Tough task ahead for Japan's prime minister
He loves judo and has a penchant for bad puns. But then, Yoshihiko Noda, the new Japanese prime minister, will need all his fighting spirit and wacky sense of humour to turn around his struggling country.
Considered one of the young bloods at 54, Mr Noda was chosen yesterday to become Japan's sixth prime minister in five years, and now faces a tough time kick-starting the ailing economy.
"Let us sweat together for the sake of the people," he said after the vote. "This is my heartfelt wish."
Mr Noda will have to overcome a divided parliament and rifts in the ruling party if he is to make more of a mark than his predecessors.
Recognised as a safe pair of hands to lead the world's third-biggest economy, the former finance minister is deeply conservative, works out on the judo mat and has a habit of dropping bad puns in public.
"A divided parliament will continue and Noda wants to seek a grand coalition with opposition parties. It is unclear at this stage whether or how long such a grand coalition will last," said Takahira Ogawa, the director of sovereign ratings at Standard & Poor's. "But Noda would be somewhat better than the past governments given their poor management [of the economy]."
In a close battle, Mr Noda defeated the trade minister Banri Kaieda in a run-off vote in the ruling party, and must quickly turn his attention to Japan's economic and debt problems.
First on the agenda will be the resurgent yen that threatens exports, followed by a new energy policy along with a sustainable rebuilding programme in the north-east of the country, where coastal towns were ravaged by the March earthquake and tsunami disaster and still need billions of yen for new homes, schools, offices and vital infrastructure projects.
But this comes at a time when huge public debt has already triggered a credit downgrading from Moody's Investors Service. The decision shocked markets last week and prompted the resignation of the former prime minister Naoto Kan over the weekend.
"Noda has inherited all the same problems - a divided parliament, a divided party, a strong yen, a Tohoku [north-eastern Japan] desperate for progress on reconstruction and an early end to the nuclear crisis," said Jeffrey Kingston, the director of Asian Studies at Japan's Temple University "I think the honeymoon will be very short-lived."
No Japanese prime minister has lasted much more than a year since 2006 and many market players think Mr Noda will be no exception. He will be the third premier since his ruling Democratic Party of Japan swept to power in 2009, promising change.
Instead of a deep debate over how to jolt Japan out of decades of stagnation, the party been torn apart by allies and critics of Ichiro Ozawa, the power broker who still heads the biggest group in the party despite facing trial on charges involving political donations. "He is still important, though not as important as he was," said Mr Kingston.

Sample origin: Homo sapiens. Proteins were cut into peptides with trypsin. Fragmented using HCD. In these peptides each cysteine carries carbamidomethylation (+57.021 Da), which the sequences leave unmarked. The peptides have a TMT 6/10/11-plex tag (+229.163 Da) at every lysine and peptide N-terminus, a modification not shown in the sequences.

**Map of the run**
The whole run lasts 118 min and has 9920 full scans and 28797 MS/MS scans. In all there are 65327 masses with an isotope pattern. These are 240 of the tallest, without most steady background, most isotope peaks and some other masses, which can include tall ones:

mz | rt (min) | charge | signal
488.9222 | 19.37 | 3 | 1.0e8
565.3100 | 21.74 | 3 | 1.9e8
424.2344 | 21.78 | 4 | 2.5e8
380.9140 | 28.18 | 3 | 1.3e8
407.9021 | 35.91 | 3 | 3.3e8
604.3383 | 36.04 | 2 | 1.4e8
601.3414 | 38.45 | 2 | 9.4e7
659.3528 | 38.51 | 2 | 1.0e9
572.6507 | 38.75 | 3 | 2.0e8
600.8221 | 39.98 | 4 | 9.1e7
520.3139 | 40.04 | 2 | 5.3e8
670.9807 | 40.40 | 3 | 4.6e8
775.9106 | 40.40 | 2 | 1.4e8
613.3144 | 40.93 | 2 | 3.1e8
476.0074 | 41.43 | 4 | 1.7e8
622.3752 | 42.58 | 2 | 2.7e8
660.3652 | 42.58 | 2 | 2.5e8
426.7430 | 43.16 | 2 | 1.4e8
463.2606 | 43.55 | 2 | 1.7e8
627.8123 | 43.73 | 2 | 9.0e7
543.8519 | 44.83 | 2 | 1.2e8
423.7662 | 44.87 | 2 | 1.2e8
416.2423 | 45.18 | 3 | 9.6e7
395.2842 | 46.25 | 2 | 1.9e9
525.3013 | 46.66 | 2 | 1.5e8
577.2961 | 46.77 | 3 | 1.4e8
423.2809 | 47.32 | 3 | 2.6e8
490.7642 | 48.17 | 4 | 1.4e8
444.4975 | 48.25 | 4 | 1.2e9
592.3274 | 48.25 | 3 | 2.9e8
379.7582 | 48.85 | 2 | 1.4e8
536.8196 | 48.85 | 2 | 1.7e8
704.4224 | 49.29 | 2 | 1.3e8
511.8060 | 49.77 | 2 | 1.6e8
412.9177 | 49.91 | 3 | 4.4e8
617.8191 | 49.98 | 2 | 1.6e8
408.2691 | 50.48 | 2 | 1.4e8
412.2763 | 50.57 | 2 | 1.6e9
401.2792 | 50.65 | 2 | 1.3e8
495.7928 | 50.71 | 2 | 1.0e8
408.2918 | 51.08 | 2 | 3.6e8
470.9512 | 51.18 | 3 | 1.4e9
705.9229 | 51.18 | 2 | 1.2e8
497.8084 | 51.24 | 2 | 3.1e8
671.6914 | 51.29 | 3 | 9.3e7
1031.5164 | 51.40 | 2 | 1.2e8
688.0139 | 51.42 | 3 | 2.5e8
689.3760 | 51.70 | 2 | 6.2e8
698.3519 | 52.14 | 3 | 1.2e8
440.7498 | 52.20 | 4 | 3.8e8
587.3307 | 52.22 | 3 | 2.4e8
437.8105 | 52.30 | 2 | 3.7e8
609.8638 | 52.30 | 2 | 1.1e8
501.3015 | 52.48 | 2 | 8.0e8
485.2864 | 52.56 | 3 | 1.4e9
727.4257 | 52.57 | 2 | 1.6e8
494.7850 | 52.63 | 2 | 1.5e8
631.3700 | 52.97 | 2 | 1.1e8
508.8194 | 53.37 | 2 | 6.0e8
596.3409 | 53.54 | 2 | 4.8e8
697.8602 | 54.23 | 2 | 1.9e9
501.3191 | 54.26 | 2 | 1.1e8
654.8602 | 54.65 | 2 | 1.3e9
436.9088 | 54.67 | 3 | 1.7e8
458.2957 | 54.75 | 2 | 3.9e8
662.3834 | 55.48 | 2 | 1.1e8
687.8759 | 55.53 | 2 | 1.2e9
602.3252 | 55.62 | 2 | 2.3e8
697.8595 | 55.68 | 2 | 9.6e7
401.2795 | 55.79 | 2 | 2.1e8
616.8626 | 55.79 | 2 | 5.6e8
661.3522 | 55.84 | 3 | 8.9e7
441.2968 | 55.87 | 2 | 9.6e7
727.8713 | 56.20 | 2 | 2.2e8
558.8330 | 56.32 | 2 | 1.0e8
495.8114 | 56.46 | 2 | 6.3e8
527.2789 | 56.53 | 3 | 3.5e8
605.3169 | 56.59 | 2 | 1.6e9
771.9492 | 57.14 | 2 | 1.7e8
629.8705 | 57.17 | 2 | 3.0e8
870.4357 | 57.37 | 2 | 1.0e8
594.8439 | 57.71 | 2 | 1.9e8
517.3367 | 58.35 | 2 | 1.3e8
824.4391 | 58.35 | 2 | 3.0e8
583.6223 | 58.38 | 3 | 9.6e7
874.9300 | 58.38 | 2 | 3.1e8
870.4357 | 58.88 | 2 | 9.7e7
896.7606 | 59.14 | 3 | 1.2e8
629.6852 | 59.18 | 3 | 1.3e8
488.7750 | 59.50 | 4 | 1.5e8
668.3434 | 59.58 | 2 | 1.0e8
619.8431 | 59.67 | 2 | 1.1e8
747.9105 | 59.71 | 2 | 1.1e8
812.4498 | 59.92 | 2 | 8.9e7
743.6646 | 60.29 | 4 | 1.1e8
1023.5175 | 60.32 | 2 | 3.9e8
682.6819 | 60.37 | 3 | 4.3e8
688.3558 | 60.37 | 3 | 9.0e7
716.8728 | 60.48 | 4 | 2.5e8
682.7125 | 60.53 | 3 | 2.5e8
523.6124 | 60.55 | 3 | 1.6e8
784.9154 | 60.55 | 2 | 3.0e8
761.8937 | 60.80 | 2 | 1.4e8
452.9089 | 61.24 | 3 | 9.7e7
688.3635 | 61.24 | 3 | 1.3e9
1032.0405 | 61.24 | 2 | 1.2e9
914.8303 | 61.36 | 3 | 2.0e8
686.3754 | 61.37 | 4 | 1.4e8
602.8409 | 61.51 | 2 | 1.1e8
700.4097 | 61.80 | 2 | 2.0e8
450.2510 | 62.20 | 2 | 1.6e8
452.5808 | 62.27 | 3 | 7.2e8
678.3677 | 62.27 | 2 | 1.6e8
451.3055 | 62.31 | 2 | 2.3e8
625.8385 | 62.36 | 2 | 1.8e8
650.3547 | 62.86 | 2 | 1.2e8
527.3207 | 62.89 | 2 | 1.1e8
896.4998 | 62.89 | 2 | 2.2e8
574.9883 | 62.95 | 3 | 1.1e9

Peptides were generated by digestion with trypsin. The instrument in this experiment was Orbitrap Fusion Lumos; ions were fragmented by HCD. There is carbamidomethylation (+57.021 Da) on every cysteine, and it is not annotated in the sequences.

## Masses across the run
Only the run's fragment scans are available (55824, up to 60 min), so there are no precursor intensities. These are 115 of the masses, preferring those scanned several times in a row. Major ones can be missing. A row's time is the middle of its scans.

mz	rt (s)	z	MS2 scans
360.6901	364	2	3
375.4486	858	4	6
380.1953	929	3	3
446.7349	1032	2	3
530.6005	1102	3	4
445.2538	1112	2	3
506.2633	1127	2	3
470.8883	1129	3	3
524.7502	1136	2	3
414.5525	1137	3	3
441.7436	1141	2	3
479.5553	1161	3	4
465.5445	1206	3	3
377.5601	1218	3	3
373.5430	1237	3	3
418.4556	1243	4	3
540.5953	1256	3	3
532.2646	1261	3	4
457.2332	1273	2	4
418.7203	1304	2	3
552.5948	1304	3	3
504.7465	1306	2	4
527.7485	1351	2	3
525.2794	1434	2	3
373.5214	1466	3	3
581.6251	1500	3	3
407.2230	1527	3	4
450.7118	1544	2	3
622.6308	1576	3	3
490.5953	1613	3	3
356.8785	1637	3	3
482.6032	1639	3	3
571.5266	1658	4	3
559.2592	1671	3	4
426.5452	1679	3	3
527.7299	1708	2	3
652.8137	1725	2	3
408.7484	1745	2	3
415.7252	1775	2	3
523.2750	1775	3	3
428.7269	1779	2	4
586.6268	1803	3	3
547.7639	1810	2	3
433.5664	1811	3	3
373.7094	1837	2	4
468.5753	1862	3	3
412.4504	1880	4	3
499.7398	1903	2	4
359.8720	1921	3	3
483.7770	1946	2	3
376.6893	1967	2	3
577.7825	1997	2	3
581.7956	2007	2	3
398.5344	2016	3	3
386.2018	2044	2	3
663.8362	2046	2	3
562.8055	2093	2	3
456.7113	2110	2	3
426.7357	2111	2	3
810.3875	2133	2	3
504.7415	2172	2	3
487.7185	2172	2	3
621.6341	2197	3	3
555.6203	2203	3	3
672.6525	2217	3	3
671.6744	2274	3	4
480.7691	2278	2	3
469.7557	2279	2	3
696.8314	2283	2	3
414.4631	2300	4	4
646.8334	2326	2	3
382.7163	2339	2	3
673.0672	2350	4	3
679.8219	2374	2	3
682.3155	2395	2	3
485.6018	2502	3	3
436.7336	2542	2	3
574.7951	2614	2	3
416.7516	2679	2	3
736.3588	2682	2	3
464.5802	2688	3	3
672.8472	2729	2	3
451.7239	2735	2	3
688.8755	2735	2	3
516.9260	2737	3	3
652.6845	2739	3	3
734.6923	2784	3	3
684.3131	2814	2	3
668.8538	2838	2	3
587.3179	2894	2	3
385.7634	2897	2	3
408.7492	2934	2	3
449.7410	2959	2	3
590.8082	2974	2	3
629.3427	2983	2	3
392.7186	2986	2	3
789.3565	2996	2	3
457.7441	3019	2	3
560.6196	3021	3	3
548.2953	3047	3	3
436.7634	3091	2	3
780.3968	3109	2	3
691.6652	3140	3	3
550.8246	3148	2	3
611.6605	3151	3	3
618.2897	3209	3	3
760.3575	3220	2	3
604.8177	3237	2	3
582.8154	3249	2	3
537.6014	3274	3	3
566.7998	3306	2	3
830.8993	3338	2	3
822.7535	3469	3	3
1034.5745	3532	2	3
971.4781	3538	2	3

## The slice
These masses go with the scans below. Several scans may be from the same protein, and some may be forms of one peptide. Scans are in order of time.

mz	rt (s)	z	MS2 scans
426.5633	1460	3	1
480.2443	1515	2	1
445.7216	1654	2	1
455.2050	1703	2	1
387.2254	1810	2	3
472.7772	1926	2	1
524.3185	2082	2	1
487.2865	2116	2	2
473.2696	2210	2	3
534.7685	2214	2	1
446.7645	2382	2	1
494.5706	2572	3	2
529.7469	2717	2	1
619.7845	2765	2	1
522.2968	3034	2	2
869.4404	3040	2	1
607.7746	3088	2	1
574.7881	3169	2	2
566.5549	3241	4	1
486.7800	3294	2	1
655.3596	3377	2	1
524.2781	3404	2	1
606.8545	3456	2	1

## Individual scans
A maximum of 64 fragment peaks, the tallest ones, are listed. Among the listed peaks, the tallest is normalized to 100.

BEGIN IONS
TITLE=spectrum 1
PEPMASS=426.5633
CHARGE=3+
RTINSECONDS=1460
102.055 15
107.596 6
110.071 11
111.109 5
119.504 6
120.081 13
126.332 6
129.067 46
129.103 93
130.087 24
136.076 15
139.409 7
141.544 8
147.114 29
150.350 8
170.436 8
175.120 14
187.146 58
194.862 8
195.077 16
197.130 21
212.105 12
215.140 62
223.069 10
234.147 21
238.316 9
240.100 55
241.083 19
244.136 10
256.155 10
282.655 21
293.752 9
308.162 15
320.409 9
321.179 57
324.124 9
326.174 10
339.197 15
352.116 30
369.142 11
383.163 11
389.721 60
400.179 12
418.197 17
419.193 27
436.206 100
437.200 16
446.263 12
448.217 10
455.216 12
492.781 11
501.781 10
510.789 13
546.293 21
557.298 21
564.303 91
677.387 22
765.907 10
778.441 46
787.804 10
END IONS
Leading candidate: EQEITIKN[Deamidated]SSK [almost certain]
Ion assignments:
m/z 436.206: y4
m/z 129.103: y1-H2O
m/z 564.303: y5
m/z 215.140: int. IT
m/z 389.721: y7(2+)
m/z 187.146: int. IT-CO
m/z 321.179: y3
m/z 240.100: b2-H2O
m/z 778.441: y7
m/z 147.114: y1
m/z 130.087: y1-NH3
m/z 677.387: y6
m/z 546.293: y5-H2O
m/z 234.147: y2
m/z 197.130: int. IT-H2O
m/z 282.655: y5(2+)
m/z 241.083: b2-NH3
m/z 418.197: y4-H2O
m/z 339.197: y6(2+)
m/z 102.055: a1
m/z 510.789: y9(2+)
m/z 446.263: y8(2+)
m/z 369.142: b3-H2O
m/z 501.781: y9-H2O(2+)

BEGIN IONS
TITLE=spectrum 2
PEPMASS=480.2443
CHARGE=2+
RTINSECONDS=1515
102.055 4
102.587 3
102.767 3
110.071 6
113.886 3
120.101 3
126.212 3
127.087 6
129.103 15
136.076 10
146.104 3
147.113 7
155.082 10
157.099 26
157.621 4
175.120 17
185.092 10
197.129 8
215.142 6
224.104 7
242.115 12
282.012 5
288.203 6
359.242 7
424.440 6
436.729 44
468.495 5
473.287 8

Mr Noda's rise to the top job could cause friction with China after he recently repeated that Japanese wartime leaders convicted by an Allied tribunal after the country's defeat in the Second World War were not "war criminals" under domestic law.
Still, markets welcomed the decision for him to take over as he was the only candidate to consistently call for Japan to face painful reforms to curb its massive debt.
"Let's do the utmost to tackle what we have promised and if there's not enough money, we might ask the people to share the burden," he said before the vote.
Mr Noda, who knocked out the telegenic former foreign minister Seiji Maehara in the first round, injected a rare moment of levity into the tense event.
The jowly, stocky politician compared himself to a "dojo" loach fish - an eel-like inhabitant of the deep.
"I do look like this and if I become prime minister, the support rate would not rise, so I would not call a snap election. A loach has its own abilities even though it cannot do as a goldfish does."
On a more serious note, Mr Noda must start to get a grip on Japan's ballooning debt after Moody's cut its credit rating on Japan's government one notch to "Aa3" last week.
The ratings agency blamed in part the revolving-door leadership that has hampered effective economic strategies to deal with public debt now twice the size of the US$5 trillion (Dh18.36tn) economy.
"Unfortunately chances are … that we'll see the same debates in 12 months," said Jesper Koll, the director of equities research at JPMorgan in Tokyo.
But optimists believe Mr Noda's low-key style might be what Japan needs.
"Just because the world never heard of him doesn't mean he doesn't command quiet respect," said Andrew Horvat, the director of the Standford Center in Kyoto.
"That is one of the qualities of a great Japanese leader … This is not a time for big talk and inappropriate actions."
* with Reuters, Dow Jones and Bloomberg News
Published: August 30, 2011 04:00 AM